A standard essay will have a title, introduction, body, and conclusion.
When writing an essay, you will also need to include references in the text to say where you found the material you have used, and a bibliography at the end, which is a list of all the publications you read or referred to when writing your essay. Note that a bibliography is not the same as a reference list – a reference list includes ONLY the materials you have directly referred to in your essay. A bibliography can include books you have read but not directly referred to (but that are relevant to what you have studied/written).
These tips will help you improve your essay writing!
1. Choosing a title for your essay
For most undergraduate essay assignments your university or learning institution will give you a title or question to write about.
If you have to choose your own, you need to remember that your title is a concise synopsis (summary) of what the essay is about. For example:
“The Growth of Business as a Result of Mobile Phone Technology 1998-2008”
Sometimes you may want to phrase your title as a question. For example:
“How does Article 25 of the CISG compare with English law relating to Fundamental breach of contract?”
The absolute golden rule to remember when choosing your essay title is to answer the question!
For more information about essay titles, click below:
2. Writing out your essay structure
You may find that you do not stick to your draft structure, but, deciding on your essay structure in advance will help you keep on the right track when you are writing. It may help to create sub-headings for different sections (which you can take out later if you like).
How does Article 25 of the CISG compare with English law relating to fundamental breach of contract? Discuss.
Points to cover:
- Area of law – international sales – increasingly important because of growth in international trade
- What is the CISG – when does it apply / when does English law apply?
- What is a fundamental breach?
- What will this essay do – compare fundamental breach under CISG to English Law
Points to cover:
- Provisions of CISG relating to fundamental breach – Arts 25, 46, 49, 51, 64, 70, 72, 73 and key cases
- English law on fundamental breach – key cases
- Comparison of CISG and English Law re fundamental breach
Points to cover:
- Main similarities between CISG and English Law dealing with fundamental breach
- Main differences
- Any conclusions or recommendations – which is better?
The structure you draft is just a rough outline and, as you write your essay, you may find you don’t follow it exactly, but it will help you stay focused on the question.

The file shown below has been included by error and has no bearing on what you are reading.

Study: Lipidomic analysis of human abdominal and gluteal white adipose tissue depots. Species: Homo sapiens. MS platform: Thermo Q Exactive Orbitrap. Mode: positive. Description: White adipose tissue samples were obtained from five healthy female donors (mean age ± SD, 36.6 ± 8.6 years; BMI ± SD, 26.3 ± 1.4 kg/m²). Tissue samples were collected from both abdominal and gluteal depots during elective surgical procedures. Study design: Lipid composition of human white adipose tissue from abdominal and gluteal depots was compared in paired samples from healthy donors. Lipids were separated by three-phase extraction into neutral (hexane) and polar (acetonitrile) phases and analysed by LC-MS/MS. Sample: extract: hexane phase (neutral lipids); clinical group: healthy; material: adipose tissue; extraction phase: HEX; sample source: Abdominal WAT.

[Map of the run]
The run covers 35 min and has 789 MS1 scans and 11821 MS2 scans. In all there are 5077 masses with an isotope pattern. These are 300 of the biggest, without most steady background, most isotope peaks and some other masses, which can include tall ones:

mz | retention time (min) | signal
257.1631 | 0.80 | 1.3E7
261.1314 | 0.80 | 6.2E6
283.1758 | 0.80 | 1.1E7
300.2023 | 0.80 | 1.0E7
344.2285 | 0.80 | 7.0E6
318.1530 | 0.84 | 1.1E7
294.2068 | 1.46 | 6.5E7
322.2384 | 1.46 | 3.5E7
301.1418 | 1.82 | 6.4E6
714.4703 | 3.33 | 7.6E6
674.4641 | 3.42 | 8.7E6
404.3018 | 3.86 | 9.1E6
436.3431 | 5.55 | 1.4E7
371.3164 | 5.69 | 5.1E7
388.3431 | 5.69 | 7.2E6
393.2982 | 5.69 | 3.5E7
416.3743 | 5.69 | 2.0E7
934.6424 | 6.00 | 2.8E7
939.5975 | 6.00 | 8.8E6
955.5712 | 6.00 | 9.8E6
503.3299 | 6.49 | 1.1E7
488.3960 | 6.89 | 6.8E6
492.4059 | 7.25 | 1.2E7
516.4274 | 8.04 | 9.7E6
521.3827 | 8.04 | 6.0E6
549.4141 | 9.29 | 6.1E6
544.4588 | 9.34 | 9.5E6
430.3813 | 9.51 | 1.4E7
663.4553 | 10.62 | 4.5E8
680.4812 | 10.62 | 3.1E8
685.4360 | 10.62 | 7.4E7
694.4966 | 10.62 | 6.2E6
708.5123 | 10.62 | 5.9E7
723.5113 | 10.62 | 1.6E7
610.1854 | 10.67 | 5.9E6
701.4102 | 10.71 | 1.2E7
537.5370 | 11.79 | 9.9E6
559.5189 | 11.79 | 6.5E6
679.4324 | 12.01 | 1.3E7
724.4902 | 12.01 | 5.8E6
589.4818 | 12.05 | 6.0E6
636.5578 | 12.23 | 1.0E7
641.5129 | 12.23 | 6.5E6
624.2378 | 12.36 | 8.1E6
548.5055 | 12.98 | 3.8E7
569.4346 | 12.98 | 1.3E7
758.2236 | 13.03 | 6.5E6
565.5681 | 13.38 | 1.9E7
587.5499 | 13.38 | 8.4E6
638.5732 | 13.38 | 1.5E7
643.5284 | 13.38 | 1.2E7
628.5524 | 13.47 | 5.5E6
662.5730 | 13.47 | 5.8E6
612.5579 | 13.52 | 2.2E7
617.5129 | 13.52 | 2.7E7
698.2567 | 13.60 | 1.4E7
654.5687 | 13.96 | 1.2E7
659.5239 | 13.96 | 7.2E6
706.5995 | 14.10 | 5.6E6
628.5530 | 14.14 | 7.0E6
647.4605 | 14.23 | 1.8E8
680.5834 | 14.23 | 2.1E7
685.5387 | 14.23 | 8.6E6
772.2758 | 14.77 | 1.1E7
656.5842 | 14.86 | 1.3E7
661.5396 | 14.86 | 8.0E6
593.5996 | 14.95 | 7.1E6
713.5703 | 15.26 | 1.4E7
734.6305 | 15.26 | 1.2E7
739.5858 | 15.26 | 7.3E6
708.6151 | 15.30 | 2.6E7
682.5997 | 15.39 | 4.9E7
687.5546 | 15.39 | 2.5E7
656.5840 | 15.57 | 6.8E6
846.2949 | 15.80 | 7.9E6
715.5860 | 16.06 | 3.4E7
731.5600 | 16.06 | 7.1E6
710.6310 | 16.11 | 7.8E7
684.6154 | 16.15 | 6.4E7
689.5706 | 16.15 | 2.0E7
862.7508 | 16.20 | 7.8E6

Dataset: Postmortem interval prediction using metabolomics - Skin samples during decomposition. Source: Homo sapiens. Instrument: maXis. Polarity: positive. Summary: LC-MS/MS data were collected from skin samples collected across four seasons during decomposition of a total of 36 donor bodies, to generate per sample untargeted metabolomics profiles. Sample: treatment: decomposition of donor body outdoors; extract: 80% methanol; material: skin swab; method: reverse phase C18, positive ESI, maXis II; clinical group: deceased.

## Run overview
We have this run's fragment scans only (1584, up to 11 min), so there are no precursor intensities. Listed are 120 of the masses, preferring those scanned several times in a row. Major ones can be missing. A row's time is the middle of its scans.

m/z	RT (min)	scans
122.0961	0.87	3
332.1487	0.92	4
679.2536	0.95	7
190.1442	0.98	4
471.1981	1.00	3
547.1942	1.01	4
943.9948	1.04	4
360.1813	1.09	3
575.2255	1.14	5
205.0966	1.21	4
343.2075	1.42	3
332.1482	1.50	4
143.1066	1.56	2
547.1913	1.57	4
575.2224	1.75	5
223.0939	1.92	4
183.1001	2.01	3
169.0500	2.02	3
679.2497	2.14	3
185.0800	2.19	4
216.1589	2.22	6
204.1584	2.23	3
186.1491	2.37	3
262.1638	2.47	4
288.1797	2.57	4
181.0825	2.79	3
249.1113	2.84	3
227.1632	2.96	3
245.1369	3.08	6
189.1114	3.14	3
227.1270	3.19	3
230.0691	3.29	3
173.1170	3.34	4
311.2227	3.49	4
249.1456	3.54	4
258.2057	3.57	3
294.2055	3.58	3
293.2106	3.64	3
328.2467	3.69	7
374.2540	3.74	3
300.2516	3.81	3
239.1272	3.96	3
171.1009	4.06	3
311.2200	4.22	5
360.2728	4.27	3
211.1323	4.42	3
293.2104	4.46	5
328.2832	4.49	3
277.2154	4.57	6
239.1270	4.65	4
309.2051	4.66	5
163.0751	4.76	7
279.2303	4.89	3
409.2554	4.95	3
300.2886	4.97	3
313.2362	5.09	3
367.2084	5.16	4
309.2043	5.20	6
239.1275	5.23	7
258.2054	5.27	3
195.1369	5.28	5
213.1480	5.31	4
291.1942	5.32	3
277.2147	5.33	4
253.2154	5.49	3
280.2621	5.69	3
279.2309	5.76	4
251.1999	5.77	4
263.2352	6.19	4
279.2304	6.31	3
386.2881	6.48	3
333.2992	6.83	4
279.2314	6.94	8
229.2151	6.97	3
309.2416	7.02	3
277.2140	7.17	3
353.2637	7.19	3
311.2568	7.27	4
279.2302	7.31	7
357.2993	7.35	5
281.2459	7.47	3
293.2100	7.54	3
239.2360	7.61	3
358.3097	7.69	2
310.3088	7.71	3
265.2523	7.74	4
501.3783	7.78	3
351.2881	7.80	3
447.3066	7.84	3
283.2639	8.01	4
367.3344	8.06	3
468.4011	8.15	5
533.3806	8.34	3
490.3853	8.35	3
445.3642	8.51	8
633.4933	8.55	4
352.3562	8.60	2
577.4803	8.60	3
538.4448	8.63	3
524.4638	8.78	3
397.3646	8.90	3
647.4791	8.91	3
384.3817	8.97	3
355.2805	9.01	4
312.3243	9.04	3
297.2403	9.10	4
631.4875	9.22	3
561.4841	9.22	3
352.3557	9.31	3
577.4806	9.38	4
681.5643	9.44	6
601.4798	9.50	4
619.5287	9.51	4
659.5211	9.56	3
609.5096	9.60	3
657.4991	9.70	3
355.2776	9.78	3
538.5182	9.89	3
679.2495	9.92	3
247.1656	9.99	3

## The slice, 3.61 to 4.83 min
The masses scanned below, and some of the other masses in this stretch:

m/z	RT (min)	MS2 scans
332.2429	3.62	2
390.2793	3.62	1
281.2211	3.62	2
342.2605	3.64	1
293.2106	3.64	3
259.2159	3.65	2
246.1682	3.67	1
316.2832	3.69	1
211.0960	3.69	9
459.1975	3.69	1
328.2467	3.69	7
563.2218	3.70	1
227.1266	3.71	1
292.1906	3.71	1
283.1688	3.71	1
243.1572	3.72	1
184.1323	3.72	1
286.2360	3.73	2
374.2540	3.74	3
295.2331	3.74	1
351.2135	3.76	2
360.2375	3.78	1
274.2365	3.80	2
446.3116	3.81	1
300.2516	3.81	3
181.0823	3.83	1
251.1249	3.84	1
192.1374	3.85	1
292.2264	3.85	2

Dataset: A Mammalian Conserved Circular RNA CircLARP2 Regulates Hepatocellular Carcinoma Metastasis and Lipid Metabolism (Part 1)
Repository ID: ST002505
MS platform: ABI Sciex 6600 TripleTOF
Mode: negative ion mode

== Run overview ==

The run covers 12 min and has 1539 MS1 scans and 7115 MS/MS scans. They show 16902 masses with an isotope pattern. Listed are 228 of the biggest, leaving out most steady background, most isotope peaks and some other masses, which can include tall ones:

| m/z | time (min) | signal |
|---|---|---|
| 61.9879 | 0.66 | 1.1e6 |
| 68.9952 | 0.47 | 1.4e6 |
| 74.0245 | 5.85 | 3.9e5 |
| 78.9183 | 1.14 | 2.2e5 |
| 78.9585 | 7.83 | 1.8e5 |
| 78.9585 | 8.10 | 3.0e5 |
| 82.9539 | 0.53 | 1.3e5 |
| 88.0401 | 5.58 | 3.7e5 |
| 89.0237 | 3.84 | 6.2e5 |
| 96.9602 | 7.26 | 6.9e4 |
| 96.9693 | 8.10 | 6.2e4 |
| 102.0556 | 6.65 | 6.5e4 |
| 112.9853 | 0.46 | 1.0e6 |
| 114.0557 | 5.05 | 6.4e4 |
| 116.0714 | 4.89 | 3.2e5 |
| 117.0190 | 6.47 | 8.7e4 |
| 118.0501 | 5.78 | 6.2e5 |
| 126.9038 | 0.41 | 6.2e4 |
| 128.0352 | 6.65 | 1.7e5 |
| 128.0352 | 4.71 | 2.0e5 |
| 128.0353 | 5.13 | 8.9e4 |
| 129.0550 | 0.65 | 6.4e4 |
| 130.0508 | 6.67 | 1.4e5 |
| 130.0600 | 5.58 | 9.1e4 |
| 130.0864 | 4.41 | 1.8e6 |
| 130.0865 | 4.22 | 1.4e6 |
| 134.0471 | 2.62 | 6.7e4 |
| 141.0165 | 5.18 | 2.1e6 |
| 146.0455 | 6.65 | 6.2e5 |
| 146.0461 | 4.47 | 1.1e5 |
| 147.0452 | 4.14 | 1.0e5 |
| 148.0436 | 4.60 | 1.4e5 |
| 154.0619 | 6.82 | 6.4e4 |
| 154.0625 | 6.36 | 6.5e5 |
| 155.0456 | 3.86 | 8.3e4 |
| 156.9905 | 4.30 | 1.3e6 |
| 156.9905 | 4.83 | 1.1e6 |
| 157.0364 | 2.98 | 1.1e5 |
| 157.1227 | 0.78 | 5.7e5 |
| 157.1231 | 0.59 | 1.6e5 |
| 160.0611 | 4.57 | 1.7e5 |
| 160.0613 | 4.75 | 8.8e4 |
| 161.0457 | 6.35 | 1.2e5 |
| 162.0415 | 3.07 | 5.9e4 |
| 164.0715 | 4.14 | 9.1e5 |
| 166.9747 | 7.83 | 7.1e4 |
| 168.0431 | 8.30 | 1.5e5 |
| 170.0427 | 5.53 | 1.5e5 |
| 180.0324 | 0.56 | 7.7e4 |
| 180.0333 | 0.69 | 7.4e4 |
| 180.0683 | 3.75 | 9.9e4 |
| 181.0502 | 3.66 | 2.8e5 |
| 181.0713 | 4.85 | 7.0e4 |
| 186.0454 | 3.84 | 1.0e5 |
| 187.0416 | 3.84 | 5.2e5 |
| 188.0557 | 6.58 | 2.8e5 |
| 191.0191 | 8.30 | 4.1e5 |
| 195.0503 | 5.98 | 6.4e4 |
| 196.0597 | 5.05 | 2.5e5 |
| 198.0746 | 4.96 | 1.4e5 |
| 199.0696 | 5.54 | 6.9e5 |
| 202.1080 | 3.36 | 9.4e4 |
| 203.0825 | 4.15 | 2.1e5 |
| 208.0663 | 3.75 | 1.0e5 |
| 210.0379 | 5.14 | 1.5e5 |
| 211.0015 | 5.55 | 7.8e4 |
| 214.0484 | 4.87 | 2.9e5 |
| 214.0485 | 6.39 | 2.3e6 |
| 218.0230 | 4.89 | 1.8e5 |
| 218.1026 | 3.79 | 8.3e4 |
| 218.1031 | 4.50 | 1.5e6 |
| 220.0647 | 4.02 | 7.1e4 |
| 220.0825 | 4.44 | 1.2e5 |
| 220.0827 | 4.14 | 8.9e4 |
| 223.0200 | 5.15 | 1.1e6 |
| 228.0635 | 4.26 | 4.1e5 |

For more information about on essay plans:
3. Deciding on your conclusion – first!
You might find it a little strange to start by thinking about your conclusion but, if you have an idea of what point or points you are trying to prove before you start, you will find it easier to write your essay. As you carry out research, you will be able to select material to support your argument. Of course, you must always remember to discuss material that does not support your argument – and then explain why you feel your argument is better. You may also change your mind as you read more about your subject!
4. Your essay introduction
Your introduction will tell the reader what the essay is about. It will also identify any particular issues you intend to deal with in the essay. You should try and show why the essay is relevant in your introduction, otherwise why would people read it? How is the subject important? Try and make the introduction interesting so that the reader wants to find out more.
5. The body of your essay
The body of your essay is based on the research and analysis you have carried out. In other words, your main arguments, findings and information about the title go in the body.
If you have been given an essay title, such as “Discuss this…” or “Analyse this…” you need to make sure you actually do what you are being asked to do. For example, to “discuss”, you need to present two or more sides of an issue (and you will say which is the strongest in your conclusion). To make sure that you fully understand what is being asked of you, it is a good idea to look up the word in the dictionary (e.g. discuss, analyse, critically analyse, consider, etc).
As you write your essay, make sure everything you include relates to the question. You should try and say why any material you include is important for answering the question as much as possible.
6. Writing your conclusion
Your conclusion will draw on the main points in the body of your essay. If an essay question was set for you, you will answer it here. It should not repeat what has been said already, instead, it should summarise concisely the main points relating to what you have found.
Above all, remember – you must answer your essay question or make sure you have dealt with all of the issues that your essay title raises.
7. Top essay writing tips
- Use relevant examples – these show that you have understood the ideas that you are talking about, and can apply them
- Only use relevant material – ‘prune’ out anything that does not directly relate to the question
- Check the word count – go through and see what you can reword, using less words
- State the obvious – you might know what you mean to say, but does your reader? Spell out the points you are trying to make
- Reference any ideas or materials that are not your own – either put material in your own words and reference it, or put it in “inverted commas” and reference it.
- Be concise and write what you mean – get straight to the point, you won’t get any extra marks for waffle!
- Don’t use long unnecessary words just to impress – they are easy to spot and will have the opposite effect.
Cite This Work
To export a reference to this article please select a referencing stye below: